Here’s the thing—I won’t take the production value away from The Greatest Showman at all. This is big and showy and blustery like a giant musical should be. Because it is, and because it has that sort of true production value, a great deal of it (mostly the musical numbers) work in spite of itself. The story is very simplistic and almost obvious in places. This has the beats we expect exactly when we do. When we’re do for a song reprise, well, we get a song reprise. There are no real surprises here, and we’re sure that there are no setbacks that P.T. Barnum or his wife, or Phillip Carlyle, or the troupe of performers/attractions can’t overcome with a heartfelt song and giant dance number. That’s sort of the function of this kind of movie.

I always want to like the movies I watch. I always go into them hoping that I’ll be entertained by them and will walk out the other side happy to offer a recommendation. Musicals, admittedly, have a tougher road with me than do many other genres of film. But I do want to like them. The Greatest Showman, outside the production values, is very disappointing. The characters aren’t that interesting because we don’t really get a great deal about them. What do we really know about Carlyle, for instance? He comes from money and pursues a forbidden affair. And that’s pretty much it for the entire film. Everyone else is that way, too. This has the depth of a dinner plate.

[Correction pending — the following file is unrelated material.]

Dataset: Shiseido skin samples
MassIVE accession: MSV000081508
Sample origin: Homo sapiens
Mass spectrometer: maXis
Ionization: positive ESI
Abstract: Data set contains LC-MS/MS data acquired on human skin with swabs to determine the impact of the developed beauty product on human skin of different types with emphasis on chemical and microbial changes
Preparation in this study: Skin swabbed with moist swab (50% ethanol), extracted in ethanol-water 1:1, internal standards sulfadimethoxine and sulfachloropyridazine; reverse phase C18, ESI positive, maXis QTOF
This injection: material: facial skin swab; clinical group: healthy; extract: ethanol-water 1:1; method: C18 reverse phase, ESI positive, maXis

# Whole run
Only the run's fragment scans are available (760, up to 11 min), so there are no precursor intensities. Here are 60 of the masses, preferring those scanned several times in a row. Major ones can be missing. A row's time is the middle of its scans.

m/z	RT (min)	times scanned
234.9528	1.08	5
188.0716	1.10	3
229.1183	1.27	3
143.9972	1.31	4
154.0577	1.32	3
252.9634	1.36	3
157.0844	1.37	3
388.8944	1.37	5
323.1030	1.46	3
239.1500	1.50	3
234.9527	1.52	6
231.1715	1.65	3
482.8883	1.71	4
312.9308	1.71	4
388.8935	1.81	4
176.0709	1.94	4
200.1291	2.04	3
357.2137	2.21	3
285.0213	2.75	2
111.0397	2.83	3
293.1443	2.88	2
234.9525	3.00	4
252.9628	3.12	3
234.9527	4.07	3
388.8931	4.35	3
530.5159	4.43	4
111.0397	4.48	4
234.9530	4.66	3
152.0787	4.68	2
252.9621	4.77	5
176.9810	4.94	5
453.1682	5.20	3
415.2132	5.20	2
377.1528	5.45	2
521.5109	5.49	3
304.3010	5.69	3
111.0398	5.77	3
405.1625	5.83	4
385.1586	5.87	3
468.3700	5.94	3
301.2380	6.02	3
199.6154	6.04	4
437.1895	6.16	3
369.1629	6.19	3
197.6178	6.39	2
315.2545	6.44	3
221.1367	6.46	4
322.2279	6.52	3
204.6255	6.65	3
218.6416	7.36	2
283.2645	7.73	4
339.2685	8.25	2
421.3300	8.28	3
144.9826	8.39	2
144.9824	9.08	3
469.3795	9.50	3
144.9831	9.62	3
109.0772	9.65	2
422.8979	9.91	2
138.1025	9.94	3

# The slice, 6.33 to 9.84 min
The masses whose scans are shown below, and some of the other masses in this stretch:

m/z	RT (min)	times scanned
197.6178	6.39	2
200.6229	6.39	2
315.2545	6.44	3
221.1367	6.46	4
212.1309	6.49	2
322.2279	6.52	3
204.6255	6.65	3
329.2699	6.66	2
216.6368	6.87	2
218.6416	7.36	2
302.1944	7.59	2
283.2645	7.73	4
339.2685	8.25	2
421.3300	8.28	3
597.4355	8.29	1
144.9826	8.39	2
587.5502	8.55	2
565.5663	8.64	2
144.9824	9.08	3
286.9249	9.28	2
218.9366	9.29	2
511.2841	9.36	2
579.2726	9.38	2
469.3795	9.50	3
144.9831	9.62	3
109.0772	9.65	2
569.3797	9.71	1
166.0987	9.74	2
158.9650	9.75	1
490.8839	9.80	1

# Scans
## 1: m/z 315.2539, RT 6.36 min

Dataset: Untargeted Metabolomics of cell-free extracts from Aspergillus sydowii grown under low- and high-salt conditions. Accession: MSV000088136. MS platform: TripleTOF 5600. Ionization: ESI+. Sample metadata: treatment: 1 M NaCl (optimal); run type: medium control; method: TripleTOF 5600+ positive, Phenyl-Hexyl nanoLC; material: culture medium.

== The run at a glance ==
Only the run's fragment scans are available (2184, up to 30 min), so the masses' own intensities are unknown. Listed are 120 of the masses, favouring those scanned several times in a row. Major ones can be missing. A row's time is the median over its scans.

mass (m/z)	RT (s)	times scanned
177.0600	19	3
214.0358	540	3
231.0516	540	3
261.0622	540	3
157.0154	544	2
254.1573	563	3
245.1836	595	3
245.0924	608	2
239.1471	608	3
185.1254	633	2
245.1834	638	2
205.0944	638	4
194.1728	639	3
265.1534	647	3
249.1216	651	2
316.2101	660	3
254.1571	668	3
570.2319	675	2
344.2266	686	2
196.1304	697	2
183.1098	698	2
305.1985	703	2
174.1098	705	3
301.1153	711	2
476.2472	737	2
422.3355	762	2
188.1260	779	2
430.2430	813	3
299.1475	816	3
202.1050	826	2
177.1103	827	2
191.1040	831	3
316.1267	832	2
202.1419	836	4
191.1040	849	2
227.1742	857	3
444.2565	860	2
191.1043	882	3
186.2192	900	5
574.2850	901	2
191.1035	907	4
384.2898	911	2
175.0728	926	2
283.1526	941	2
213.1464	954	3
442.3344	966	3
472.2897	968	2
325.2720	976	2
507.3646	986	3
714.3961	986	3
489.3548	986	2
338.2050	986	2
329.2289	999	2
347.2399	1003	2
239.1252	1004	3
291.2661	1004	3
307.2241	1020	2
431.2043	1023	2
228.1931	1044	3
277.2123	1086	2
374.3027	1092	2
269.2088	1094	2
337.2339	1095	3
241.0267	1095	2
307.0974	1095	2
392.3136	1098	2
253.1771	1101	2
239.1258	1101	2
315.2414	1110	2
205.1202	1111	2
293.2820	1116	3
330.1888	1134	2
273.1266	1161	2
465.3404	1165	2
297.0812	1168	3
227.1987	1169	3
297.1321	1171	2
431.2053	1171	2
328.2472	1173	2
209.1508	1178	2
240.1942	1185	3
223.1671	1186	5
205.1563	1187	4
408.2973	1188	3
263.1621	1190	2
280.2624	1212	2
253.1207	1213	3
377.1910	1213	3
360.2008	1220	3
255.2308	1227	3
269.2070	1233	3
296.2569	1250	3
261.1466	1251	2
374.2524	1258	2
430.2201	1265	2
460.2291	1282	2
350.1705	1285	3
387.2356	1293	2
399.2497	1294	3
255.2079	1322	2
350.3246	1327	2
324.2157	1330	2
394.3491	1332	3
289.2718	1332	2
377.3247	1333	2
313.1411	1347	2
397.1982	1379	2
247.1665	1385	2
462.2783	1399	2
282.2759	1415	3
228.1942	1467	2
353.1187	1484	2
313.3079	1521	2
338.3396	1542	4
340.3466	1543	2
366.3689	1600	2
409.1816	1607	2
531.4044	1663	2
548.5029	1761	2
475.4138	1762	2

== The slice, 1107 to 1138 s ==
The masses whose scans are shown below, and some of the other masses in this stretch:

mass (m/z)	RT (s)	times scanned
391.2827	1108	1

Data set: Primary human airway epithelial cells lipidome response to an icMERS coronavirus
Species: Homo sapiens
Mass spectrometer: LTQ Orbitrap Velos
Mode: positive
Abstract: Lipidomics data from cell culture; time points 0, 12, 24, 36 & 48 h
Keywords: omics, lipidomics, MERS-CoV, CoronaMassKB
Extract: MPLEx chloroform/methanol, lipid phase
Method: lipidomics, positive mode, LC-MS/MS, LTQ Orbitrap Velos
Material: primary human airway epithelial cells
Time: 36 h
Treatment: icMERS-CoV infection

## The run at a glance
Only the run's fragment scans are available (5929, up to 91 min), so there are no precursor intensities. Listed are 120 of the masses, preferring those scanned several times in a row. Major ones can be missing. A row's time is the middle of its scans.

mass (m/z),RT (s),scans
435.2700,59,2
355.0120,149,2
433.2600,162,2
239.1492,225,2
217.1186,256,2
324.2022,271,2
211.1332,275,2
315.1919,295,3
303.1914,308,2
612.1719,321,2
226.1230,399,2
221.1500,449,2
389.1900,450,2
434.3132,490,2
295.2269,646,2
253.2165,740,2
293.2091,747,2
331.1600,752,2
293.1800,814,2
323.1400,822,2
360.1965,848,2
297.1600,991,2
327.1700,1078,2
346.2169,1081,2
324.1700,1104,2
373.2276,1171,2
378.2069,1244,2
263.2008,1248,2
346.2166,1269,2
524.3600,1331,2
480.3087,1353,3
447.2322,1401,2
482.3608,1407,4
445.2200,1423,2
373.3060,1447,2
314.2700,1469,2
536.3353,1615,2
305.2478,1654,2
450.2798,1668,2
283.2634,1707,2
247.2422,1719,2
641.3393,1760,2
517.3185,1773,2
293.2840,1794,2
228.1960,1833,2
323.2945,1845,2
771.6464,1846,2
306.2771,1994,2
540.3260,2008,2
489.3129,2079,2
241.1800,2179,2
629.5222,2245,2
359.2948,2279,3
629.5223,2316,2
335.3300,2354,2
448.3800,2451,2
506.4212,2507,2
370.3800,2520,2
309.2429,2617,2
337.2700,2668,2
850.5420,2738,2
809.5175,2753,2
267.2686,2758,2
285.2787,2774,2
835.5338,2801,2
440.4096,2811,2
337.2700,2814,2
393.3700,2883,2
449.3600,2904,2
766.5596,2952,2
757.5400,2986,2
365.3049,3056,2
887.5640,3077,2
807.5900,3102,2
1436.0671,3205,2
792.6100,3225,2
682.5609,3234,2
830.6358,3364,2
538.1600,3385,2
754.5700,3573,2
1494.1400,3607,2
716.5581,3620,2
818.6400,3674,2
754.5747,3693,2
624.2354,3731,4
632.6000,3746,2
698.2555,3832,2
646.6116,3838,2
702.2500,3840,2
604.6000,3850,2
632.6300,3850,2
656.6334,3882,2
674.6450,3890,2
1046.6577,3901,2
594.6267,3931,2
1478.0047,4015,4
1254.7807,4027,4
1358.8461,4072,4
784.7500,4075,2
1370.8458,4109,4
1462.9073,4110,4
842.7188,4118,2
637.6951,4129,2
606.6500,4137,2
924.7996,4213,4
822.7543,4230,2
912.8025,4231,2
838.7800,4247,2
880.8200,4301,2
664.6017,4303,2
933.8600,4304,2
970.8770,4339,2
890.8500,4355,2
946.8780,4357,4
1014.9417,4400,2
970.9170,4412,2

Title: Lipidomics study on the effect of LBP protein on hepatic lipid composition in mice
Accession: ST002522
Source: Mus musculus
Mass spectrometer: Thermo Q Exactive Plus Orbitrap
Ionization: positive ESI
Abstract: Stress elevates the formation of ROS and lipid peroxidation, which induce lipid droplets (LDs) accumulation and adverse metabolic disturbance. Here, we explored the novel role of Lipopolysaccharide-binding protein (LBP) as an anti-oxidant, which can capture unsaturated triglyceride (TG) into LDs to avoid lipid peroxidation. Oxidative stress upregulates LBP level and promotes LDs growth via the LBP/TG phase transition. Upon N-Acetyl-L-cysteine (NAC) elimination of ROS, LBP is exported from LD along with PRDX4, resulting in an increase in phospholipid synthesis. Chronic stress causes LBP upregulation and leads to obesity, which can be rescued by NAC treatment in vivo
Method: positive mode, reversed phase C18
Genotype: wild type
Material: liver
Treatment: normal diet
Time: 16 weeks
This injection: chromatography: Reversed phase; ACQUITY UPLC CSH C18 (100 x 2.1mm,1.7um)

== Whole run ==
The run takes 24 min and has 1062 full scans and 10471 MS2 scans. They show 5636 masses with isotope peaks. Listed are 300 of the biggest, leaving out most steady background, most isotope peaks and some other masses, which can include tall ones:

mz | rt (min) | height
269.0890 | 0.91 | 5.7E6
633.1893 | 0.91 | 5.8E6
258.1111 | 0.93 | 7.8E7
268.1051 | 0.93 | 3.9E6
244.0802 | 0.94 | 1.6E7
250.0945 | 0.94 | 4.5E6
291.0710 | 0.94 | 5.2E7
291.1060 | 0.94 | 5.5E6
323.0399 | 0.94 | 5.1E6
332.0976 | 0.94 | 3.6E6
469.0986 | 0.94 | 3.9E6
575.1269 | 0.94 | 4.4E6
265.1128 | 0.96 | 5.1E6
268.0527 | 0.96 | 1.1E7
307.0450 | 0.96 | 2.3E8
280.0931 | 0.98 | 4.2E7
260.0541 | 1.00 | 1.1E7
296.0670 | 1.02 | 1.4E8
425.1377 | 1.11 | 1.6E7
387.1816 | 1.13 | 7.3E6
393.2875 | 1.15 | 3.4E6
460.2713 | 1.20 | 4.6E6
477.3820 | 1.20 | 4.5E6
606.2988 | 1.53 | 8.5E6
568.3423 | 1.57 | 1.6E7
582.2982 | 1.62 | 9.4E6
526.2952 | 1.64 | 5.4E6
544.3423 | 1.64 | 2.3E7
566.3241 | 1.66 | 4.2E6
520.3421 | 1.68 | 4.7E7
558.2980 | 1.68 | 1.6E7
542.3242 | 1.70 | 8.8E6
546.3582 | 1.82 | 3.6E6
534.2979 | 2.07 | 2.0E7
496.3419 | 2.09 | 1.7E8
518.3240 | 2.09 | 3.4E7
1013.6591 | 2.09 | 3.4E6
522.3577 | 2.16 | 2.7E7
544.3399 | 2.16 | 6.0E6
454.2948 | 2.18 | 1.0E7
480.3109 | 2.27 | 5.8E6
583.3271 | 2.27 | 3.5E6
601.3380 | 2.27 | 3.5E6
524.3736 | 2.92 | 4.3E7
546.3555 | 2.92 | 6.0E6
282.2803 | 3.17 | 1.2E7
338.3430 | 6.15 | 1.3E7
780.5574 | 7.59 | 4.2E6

The songs are good. The production values for many of those songs is also good. The movie itself, though, borders much on the melodramatic. It desperately wants to be meaningful and relevant, and would probably have been better of just striving for good and entertaining rather than the host of social issues it evidently wants to cure. No shame in trying to do good, of course, but there’s a difference between raising a social issue and hitting people over the head with it.

Why to watch The Greatest Showman: Production values.
Why not to watch: For as good as the production values are, it feels like a cinematic “This way to the egress” sign.


  1. Alas. This film has been in my queue for a while; it was recommended to me by one of my brothers. I was ready to approach it as something like an extended take on the old "island of misfit toys" segment of that animated Christmas special about Rudolph, i.e., a story preaching the heartwarming message that everyone belongs somewhere. Sounds as if I'm in for a disappointment.

    1. Your mileage may vary--I know a lot of people who liked this a great deal.

  2. I'm sure I've stated before that I love musicals. Also I'm an admirer of Hugh Jackman's musical ability, Michelle Williams's acting talent and too a lesser extent Zac Efron who, when he isn't mired in the brainless trash he squanders his time on with disturbing regularity, is quite gifted musically. Then there were rapturous recommendations from several people I know who had seen it multiple times before I'd seen it even once. So I went into seeing it, on DVD, with very high hopes.